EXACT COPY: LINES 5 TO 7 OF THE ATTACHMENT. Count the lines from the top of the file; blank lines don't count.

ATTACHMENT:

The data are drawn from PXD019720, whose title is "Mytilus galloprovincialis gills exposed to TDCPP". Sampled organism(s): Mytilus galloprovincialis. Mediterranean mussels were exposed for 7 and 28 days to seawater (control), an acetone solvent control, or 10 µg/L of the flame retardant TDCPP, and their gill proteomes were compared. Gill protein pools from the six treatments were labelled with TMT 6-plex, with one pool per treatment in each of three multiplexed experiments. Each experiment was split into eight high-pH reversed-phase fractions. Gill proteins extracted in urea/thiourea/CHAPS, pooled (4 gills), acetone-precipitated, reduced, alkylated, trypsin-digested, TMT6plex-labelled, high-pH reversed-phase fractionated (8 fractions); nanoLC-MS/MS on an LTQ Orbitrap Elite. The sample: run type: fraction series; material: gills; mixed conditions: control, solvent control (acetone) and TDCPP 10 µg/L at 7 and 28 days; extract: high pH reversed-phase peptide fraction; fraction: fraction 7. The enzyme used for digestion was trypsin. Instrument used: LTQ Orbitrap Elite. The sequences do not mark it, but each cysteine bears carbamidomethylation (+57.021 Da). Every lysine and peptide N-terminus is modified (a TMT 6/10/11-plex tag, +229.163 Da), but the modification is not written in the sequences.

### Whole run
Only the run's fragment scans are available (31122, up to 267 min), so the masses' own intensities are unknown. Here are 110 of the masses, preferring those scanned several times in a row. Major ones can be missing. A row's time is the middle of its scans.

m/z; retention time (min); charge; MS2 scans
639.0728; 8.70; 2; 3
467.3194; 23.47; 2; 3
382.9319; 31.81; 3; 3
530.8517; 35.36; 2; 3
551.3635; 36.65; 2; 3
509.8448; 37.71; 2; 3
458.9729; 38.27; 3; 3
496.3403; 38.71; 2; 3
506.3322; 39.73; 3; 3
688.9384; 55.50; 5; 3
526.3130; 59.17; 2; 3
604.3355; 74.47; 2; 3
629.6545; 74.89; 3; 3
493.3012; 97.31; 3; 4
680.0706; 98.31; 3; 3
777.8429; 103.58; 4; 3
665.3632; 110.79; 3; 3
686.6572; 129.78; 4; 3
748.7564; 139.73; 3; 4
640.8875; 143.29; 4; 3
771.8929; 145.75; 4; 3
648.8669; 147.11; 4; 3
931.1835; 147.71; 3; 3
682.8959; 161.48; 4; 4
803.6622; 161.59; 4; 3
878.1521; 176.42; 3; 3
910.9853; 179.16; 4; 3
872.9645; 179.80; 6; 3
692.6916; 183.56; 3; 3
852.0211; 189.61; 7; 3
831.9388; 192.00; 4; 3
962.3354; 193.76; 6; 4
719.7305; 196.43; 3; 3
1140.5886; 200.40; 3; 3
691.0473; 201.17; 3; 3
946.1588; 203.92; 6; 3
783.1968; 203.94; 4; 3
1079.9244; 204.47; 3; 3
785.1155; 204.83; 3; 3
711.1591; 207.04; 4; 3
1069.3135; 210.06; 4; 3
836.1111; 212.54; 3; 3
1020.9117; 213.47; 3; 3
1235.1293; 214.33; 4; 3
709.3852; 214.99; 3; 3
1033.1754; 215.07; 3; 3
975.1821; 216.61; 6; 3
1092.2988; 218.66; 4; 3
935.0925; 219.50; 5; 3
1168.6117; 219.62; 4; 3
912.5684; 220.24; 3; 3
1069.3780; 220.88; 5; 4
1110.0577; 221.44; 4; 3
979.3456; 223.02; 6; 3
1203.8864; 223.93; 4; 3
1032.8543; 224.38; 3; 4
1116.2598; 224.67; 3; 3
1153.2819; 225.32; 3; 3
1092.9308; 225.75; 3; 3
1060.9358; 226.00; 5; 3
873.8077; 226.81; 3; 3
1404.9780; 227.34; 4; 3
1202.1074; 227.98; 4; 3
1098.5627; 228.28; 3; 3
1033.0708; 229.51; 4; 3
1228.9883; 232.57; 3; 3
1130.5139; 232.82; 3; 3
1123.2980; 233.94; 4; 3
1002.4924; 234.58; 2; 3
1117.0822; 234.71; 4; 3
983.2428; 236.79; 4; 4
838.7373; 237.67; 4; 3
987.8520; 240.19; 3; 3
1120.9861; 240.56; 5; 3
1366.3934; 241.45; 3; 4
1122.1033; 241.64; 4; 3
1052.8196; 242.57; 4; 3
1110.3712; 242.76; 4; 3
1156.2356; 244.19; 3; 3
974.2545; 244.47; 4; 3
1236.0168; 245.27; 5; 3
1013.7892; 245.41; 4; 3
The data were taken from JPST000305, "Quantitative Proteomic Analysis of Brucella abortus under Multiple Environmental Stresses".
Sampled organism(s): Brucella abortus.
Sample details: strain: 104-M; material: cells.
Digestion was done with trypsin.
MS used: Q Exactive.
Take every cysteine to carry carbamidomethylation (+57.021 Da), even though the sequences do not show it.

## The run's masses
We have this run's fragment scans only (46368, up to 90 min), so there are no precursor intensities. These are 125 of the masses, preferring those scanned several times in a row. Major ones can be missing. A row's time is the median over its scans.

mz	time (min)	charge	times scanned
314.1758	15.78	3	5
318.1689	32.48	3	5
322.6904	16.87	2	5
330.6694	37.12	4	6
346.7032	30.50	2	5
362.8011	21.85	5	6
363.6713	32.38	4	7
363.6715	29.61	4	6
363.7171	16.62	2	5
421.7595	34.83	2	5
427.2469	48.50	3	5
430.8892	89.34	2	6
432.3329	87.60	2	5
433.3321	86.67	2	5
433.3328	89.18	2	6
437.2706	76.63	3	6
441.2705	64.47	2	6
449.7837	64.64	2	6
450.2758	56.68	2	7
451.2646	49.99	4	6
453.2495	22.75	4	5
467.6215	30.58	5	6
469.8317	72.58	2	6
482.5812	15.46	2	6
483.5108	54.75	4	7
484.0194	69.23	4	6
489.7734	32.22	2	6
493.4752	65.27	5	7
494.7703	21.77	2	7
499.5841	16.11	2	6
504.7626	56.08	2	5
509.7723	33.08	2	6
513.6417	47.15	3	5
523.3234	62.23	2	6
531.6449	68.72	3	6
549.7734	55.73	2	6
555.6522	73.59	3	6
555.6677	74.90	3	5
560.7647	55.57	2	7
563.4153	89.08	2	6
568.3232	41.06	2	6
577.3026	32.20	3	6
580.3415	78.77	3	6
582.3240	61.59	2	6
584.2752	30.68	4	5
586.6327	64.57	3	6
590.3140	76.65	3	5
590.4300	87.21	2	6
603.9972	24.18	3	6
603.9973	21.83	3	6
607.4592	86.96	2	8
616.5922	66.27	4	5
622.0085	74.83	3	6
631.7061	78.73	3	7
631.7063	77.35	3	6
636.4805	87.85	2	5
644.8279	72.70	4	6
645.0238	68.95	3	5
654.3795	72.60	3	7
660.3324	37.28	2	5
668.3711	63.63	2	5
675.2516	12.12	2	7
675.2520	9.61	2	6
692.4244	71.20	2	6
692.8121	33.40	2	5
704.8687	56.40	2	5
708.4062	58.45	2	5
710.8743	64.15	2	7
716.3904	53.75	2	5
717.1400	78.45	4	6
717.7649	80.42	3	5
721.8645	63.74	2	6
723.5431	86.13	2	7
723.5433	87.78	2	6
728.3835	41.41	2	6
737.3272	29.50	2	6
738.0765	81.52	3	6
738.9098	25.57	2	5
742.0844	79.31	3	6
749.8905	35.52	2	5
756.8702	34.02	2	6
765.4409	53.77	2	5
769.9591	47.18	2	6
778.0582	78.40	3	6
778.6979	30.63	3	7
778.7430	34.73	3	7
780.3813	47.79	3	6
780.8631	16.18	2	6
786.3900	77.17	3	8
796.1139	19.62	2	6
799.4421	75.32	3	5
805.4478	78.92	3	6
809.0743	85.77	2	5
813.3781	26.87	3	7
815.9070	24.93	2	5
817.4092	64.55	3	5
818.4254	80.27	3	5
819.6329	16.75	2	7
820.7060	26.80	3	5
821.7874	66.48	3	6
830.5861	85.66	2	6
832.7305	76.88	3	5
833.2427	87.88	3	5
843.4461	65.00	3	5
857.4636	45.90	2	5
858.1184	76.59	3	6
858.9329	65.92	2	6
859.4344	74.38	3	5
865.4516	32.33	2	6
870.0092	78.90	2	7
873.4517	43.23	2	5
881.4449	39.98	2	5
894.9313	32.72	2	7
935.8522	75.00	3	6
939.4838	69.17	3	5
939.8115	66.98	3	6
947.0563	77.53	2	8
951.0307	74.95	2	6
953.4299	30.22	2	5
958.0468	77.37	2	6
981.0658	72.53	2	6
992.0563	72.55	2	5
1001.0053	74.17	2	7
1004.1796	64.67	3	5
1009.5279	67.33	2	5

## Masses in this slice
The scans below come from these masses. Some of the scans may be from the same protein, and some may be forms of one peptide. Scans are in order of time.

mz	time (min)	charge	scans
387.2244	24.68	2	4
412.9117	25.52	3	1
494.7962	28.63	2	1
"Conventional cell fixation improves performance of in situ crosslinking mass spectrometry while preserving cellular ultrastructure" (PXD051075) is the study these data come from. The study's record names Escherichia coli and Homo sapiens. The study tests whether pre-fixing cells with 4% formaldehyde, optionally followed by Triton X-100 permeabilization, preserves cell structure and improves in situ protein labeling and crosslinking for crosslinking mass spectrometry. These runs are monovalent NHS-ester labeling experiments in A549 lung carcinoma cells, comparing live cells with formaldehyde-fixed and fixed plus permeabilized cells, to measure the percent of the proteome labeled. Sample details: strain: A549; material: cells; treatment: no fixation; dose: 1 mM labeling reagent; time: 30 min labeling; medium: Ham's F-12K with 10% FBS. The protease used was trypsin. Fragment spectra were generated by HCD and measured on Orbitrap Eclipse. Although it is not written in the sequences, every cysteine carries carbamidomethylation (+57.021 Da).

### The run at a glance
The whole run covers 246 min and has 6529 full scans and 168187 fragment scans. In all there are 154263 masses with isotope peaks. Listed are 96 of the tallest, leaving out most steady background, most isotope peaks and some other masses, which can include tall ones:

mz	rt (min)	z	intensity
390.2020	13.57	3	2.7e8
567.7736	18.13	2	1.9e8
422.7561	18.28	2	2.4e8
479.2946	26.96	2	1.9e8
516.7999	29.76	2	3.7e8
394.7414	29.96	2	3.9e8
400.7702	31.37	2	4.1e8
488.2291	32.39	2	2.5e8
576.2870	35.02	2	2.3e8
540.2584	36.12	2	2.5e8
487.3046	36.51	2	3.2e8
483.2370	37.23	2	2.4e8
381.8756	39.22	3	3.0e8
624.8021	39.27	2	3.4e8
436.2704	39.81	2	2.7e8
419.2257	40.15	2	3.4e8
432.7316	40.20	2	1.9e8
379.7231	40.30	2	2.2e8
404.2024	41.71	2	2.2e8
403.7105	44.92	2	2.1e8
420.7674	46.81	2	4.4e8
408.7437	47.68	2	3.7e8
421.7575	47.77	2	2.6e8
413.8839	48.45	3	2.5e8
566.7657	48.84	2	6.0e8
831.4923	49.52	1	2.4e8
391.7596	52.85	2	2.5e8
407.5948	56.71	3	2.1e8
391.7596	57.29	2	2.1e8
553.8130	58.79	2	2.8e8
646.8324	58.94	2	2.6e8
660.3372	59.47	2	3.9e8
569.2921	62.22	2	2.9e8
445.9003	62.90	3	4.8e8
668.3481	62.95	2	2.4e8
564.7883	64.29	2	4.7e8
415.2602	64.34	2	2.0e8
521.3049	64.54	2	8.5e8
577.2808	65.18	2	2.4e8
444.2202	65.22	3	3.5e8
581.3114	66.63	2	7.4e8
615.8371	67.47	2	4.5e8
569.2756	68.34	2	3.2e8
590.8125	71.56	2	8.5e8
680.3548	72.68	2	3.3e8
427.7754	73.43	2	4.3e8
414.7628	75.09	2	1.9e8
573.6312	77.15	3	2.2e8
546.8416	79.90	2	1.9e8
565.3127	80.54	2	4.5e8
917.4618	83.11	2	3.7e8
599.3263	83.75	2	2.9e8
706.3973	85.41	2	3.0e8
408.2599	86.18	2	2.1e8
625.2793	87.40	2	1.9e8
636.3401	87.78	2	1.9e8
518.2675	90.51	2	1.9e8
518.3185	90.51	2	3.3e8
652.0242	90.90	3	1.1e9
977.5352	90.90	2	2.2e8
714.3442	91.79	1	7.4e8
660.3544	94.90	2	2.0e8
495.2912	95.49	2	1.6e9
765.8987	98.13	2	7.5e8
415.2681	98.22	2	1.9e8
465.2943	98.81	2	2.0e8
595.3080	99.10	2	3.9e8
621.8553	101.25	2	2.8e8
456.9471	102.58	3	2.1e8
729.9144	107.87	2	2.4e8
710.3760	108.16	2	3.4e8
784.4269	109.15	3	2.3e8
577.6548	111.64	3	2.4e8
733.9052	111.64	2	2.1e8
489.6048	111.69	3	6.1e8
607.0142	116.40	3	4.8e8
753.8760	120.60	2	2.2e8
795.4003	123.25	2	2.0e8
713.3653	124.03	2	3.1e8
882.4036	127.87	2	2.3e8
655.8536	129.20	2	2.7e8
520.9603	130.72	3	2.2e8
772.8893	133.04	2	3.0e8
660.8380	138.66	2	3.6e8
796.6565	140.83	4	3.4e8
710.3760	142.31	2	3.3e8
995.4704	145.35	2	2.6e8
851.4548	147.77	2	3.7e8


639.0728; 8.70; 2; 3
467.3194; 23.47; 2; 3
382.9319; 31.81; 3; 3